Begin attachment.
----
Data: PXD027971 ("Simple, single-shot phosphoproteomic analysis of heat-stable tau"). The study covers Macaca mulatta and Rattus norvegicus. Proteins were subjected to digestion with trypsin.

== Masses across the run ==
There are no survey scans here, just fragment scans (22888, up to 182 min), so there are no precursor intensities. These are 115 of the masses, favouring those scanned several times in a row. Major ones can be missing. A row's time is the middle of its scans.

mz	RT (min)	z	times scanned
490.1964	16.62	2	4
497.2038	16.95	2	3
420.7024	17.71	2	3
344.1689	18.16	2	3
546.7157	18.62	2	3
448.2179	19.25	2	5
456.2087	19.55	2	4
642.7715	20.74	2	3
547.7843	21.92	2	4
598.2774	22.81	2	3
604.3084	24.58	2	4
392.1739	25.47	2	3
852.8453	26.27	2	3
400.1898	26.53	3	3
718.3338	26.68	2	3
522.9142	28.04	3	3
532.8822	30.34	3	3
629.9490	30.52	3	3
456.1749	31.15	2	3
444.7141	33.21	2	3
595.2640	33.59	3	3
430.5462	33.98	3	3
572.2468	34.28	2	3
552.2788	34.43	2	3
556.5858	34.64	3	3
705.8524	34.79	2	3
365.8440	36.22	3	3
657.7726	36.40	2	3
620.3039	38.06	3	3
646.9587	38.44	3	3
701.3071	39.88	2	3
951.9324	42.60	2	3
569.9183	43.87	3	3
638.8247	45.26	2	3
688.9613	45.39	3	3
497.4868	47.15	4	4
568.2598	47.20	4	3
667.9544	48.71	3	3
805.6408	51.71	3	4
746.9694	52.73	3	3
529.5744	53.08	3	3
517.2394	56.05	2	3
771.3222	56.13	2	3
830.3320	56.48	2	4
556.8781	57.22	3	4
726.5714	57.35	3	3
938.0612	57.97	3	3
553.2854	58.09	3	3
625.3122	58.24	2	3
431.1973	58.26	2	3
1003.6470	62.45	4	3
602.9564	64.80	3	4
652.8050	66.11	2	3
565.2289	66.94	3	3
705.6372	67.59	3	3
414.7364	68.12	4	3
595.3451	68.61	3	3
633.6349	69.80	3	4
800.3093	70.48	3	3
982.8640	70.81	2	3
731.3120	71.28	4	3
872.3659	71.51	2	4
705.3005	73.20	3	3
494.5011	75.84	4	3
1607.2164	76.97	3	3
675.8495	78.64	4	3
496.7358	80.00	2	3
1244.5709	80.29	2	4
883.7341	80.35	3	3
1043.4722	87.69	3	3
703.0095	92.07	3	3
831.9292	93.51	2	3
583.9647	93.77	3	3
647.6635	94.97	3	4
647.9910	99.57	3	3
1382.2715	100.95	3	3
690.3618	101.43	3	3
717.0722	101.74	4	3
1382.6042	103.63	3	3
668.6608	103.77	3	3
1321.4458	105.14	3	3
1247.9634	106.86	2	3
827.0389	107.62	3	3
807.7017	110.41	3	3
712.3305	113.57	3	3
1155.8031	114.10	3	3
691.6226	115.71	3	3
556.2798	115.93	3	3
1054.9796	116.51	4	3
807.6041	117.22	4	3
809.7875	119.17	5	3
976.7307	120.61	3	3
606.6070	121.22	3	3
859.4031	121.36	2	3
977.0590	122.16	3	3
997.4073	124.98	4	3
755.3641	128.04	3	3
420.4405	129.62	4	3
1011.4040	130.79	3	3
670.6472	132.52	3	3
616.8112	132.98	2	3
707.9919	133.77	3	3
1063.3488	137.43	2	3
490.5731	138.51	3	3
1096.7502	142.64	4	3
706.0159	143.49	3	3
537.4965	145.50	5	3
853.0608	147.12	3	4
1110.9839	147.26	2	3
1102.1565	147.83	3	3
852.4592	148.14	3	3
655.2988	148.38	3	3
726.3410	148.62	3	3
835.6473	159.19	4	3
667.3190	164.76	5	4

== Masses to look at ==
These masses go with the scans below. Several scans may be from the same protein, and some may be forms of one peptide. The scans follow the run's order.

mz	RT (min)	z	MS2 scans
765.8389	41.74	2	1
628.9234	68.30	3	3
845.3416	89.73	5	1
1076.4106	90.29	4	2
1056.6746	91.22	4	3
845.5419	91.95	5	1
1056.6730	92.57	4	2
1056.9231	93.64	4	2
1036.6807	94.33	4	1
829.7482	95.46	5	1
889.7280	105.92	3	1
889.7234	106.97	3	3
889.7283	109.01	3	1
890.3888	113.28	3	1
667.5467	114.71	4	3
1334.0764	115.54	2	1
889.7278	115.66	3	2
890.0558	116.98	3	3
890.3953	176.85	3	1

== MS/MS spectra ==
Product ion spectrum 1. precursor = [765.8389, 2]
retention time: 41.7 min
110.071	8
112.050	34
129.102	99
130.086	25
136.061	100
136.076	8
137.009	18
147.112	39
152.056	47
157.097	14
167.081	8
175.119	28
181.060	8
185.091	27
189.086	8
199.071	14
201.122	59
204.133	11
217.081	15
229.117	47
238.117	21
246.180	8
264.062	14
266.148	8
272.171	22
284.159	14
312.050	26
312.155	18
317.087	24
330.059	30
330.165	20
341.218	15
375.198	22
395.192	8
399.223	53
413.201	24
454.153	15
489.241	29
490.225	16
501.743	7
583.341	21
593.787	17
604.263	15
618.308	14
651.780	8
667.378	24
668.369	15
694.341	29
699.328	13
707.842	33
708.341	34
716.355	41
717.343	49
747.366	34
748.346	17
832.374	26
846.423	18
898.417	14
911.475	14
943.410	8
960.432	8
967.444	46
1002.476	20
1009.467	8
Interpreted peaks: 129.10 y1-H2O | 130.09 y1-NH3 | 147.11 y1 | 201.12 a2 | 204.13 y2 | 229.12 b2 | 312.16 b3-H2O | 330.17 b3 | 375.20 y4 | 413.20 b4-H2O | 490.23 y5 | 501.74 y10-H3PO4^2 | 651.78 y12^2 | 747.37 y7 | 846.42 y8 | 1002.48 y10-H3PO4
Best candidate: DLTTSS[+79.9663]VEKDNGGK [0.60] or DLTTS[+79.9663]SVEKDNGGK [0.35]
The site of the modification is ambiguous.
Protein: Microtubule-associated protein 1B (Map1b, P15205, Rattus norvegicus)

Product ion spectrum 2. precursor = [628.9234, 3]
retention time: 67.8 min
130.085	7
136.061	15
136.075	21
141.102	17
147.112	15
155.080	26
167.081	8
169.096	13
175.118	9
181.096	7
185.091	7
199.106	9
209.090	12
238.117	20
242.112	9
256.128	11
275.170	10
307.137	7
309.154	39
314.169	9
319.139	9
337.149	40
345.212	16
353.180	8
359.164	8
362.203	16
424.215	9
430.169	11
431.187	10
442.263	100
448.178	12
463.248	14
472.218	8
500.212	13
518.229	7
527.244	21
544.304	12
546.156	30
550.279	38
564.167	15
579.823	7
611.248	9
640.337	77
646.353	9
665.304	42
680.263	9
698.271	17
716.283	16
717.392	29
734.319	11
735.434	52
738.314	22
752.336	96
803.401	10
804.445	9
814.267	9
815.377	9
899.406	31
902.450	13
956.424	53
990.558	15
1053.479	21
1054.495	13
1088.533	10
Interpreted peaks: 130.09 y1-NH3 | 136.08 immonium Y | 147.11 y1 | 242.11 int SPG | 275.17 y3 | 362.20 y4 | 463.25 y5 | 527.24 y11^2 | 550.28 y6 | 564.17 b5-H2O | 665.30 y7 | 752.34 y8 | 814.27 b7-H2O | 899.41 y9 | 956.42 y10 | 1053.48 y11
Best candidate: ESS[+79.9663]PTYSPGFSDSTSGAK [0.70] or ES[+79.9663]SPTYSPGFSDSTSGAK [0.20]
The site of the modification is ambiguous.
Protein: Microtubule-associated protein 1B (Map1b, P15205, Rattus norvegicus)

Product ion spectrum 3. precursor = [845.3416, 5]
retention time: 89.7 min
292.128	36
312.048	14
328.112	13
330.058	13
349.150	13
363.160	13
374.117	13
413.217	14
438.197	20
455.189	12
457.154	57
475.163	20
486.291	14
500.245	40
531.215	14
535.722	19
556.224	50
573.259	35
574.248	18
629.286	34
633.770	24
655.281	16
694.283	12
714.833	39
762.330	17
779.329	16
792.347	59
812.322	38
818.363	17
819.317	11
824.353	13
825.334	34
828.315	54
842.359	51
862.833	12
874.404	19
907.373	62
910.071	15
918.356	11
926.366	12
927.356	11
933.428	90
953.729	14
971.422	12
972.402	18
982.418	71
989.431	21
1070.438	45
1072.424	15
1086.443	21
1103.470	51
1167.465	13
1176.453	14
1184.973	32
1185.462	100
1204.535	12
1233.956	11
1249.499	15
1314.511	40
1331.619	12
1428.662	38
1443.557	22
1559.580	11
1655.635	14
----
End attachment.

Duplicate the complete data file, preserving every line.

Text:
Data: PXD027971 ("Simple, single-shot phosphoproteomic analysis of heat-stable tau"). The study covers Macaca mulatta and Rattus norvegicus. Proteins were subjected to digestion with trypsin.

== Masses across the run ==
There are no survey scans here, just fragment scans (22888, up to 182 min), so there are no precursor intensities. These are 115 of the masses, favouring those scanned several times in a row. Major ones can be missing. A row's time is the middle of its scans.

mz	RT (min)	z	times scanned
490.1964	16.62	2	4
497.2038	16.95	2	3
420.7024	17.71	2	3
344.1689	18.16	2	3
546.7157	18.62	2	3
448.2179	19.25	2	5
456.2087	19.55	2	4
642.7715	20.74	2	3
547.7843	21.92	2	4
598.2774	22.81	2	3
604.3084	24.58	2	4
392.1739	25.47	2	3
852.8453	26.27	2	3
400.1898	26.53	3	3
718.3338	26.68	2	3
522.9142	28.04	3	3
532.8822	30.34	3	3
629.9490	30.52	3	3
456.1749	31.15	2	3
444.7141	33.21	2	3
595.2640	33.59	3	3
430.5462	33.98	3	3
572.2468	34.28	2	3
552.2788	34.43	2	3
556.5858	34.64	3	3
705.8524	34.79	2	3
365.8440	36.22	3	3
657.7726	36.40	2	3
620.3039	38.06	3	3
646.9587	38.44	3	3
701.3071	39.88	2	3
951.9324	42.60	2	3
569.9183	43.87	3	3
638.8247	45.26	2	3
688.9613	45.39	3	3
497.4868	47.15	4	4
568.2598	47.20	4	3
667.9544	48.71	3	3
805.6408	51.71	3	4
746.9694	52.73	3	3
529.5744	53.08	3	3
517.2394	56.05	2	3
771.3222	56.13	2	3
830.3320	56.48	2	4
556.8781	57.22	3	4
726.5714	57.35	3	3
938.0612	57.97	3	3
553.2854	58.09	3	3
625.3122	58.24	2	3
431.1973	58.26	2	3
1003.6470	62.45	4	3
602.9564	64.80	3	4
652.8050	66.11	2	3
565.2289	66.94	3	3
705.6372	67.59	3	3
414.7364	68.12	4	3
595.3451	68.61	3	3
633.6349	69.80	3	4
800.3093	70.48	3	3
982.8640	70.81	2	3
731.3120	71.28	4	3
872.3659	71.51	2	4
705.3005	73.20	3	3
494.5011	75.84	4	3
1607.2164	76.97	3	3
675.8495	78.64	4	3
496.7358	80.00	2	3
1244.5709	80.29	2	4
883.7341	80.35	3	3
1043.4722	87.69	3	3
703.0095	92.07	3	3
831.9292	93.51	2	3
583.9647	93.77	3	3
647.6635	94.97	3	4
647.9910	99.57	3	3
1382.2715	100.95	3	3
690.3618	101.43	3	3
717.0722	101.74	4	3
1382.6042	103.63	3	3
668.6608	103.77	3	3
1321.4458	105.14	3	3
1247.9634	106.86	2	3
827.0389	107.62	3	3
807.7017	110.41	3	3
712.3305	113.57	3	3
1155.8031	114.10	3	3
691.6226	115.71	3	3
556.2798	115.93	3	3
1054.9796	116.51	4	3
807.6041	117.22	4	3
809.7875	119.17	5	3
976.7307	120.61	3	3
606.6070	121.22	3	3
859.4031	121.36	2	3
977.0590	122.16	3	3
997.4073	124.98	4	3
755.3641	128.04	3	3
420.4405	129.62	4	3
1011.4040	130.79	3	3
670.6472	132.52	3	3
616.8112	132.98	2	3
707.9919	133.77	3	3
1063.3488	137.43	2	3
490.5731	138.51	3	3
1096.7502	142.64	4	3
706.0159	143.49	3	3
537.4965	145.50	5	3
853.0608	147.12	3	4
1110.9839	147.26	2	3
1102.1565	147.83	3	3
852.4592	148.14	3	3
655.2988	148.38	3	3
726.3410	148.62	3	3
835.6473	159.19	4	3
667.3190	164.76	5	4

== Masses to look at ==
These masses go with the scans below. Several scans may be from the same protein, and some may be forms of one peptide. The scans follow the run's order.

mz	RT (min)	z	MS2 scans
765.8389	41.74	2	1
628.9234	68.30	3	3
845.3416	89.73	5	1
1076.4106	90.29	4	2
1056.6746	91.22	4	3
845.5419	91.95	5	1
1056.6730	92.57	4	2
1056.9231	93.64	4	2
1036.6807	94.33	4	1
829.7482	95.46	5	1
889.7280	105.92	3	1
889.7234	106.97	3	3
889.7283	109.01	3	1
890.3888	113.28	3	1
667.5467	114.71	4	3
1334.0764	115.54	2	1
889.7278	115.66	3	2
890.0558	116.98	3	3
890.3953	176.85	3	1

== MS/MS spectra ==
Product ion spectrum 1. precursor = [765.8389, 2]
retention time: 41.7 min
110.071	8
112.050	34
129.102	99
130.086	25
136.061	100
136.076	8
137.009	18
147.112	39
152.056	47
157.097	14
167.081	8
175.119	28
181.060	8
185.091	27
189.086	8
199.071	14
201.122	59
204.133	11
217.081	15
229.117	47
238.117	21
246.180	8
264.062	14
266.148	8
272.171	22
284.159	14
312.050	26
312.155	18
317.087	24
330.059	30
330.165	20
341.218	15
375.198	22
395.192	8
399.223	53
413.201	24
454.153	15
489.241	29
490.225	16
501.743	7
583.341	21
593.787	17
604.263	15
618.308	14
651.780	8
667.378	24
668.369	15
694.341	29
699.328	13
707.842	33
708.341	34
716.355	41
717.343	49
747.366	34
748.346	17
832.374	26
846.423	18
898.417	14
911.475	14
943.410	8
960.432	8
967.444	46
1002.476	20
1009.467	8
Interpreted peaks: 129.10 y1-H2O | 130.09 y1-NH3 | 147.11 y1 | 201.12 a2 | 204.13 y2 | 229.12 b2 | 312.16 b3-H2O | 330.17 b3 | 375.20 y4 | 413.20 b4-H2O | 490.23 y5 | 501.74 y10-H3PO4^2 | 651.78 y12^2 | 747.37 y7 | 846.42 y8 | 1002.48 y10-H3PO4
Best candidate: DLTTSS[+79.9663]VEKDNGGK [0.60] or DLTTS[+79.9663]SVEKDNGGK [0.35]
The site of the modification is ambiguous.
Protein: Microtubule-associated protein 1B (Map1b, P15205, Rattus norvegicus)

Product ion spectrum 2. precursor = [628.9234, 3]
retention time: 67.8 min
130.085	7
136.061	15
136.075	21
141.102	17
147.112	15
155.080	26
167.081	8
169.096	13
175.118	9
181.096	7
185.091	7
199.106	9
209.090	12
238.117	20
242.112	9
256.128	11
275.170	10
307.137	7
309.154	39
314.169	9
319.139	9
337.149	40
345.212	16
353.180	8
359.164	8
362.203	16
424.215	9
430.169	11
431.187	10
442.263	100
448.178	12
463.248	14
472.218	8
500.212	13
518.229	7
527.244	21
544.304	12
546.156	30
550.279	38
564.167	15
579.823	7
611.248	9
640.337	77
646.353	9
665.304	42
680.263	9
698.271	17
716.283	16
717.392	29
734.319	11
735.434	52
738.314	22
752.336	96
803.401	10
804.445	9
814.267	9
815.377	9
899.406	31
902.450	13
956.424	53
990.558	15
1053.479	21
1054.495	13
1088.533	10
Interpreted peaks: 130.09 y1-NH3 | 136.08 immonium Y | 147.11 y1 | 242.11 int SPG | 275.17 y3 | 362.20 y4 | 463.25 y5 | 527.24 y11^2 | 550.28 y6 | 564.17 b5-H2O | 665.30 y7 | 752.34 y8 | 814.27 b7-H2O | 899.41 y9 | 956.42 y10 | 1053.48 y11
Best candidate: ESS[+79.9663]PTYSPGFSDSTSGAK [0.70] or ES[+79.9663]SPTYSPGFSDSTSGAK [0.20]
The site of the modification is ambiguous.
Protein: Microtubule-associated protein 1B (Map1b, P15205, Rattus norvegicus)

Product ion spectrum 3. precursor = [845.3416, 5]
retention time: 89.7 min
292.128	36
312.048	14
328.112	13
330.058	13
349.150	13
363.160	13
374.117	13
413.217	14
438.197	20
455.189	12
457.154	57
475.163	20
486.291	14
500.245	40
531.215	14
535.722	19
556.224	50
573.259	35
574.248	18
629.286	34
633.770	24
655.281	16
694.283	12
714.833	39
762.330	17
779.329	16
792.347	59
812.322	38
818.363	17
819.317	11
824.353	13
825.334	34
828.315	54
842.359	51
862.833	12
874.404	19
907.373	62
910.071	15
918.356	11
926.366	12
927.356	11
933.428	90
953.729	14
971.422	12
972.402	18
982.418	71
989.431	21
1070.438	45
1072.424	15
1086.443	21
1103.470	51
1167.465	13
1176.453	14
1184.973	32
1185.462	100
1204.535	12
1233.956	11
1249.499	15
1314.511	40
1331.619	12
1428.662	38
1443.557	22
1559.580	11
1655.635	14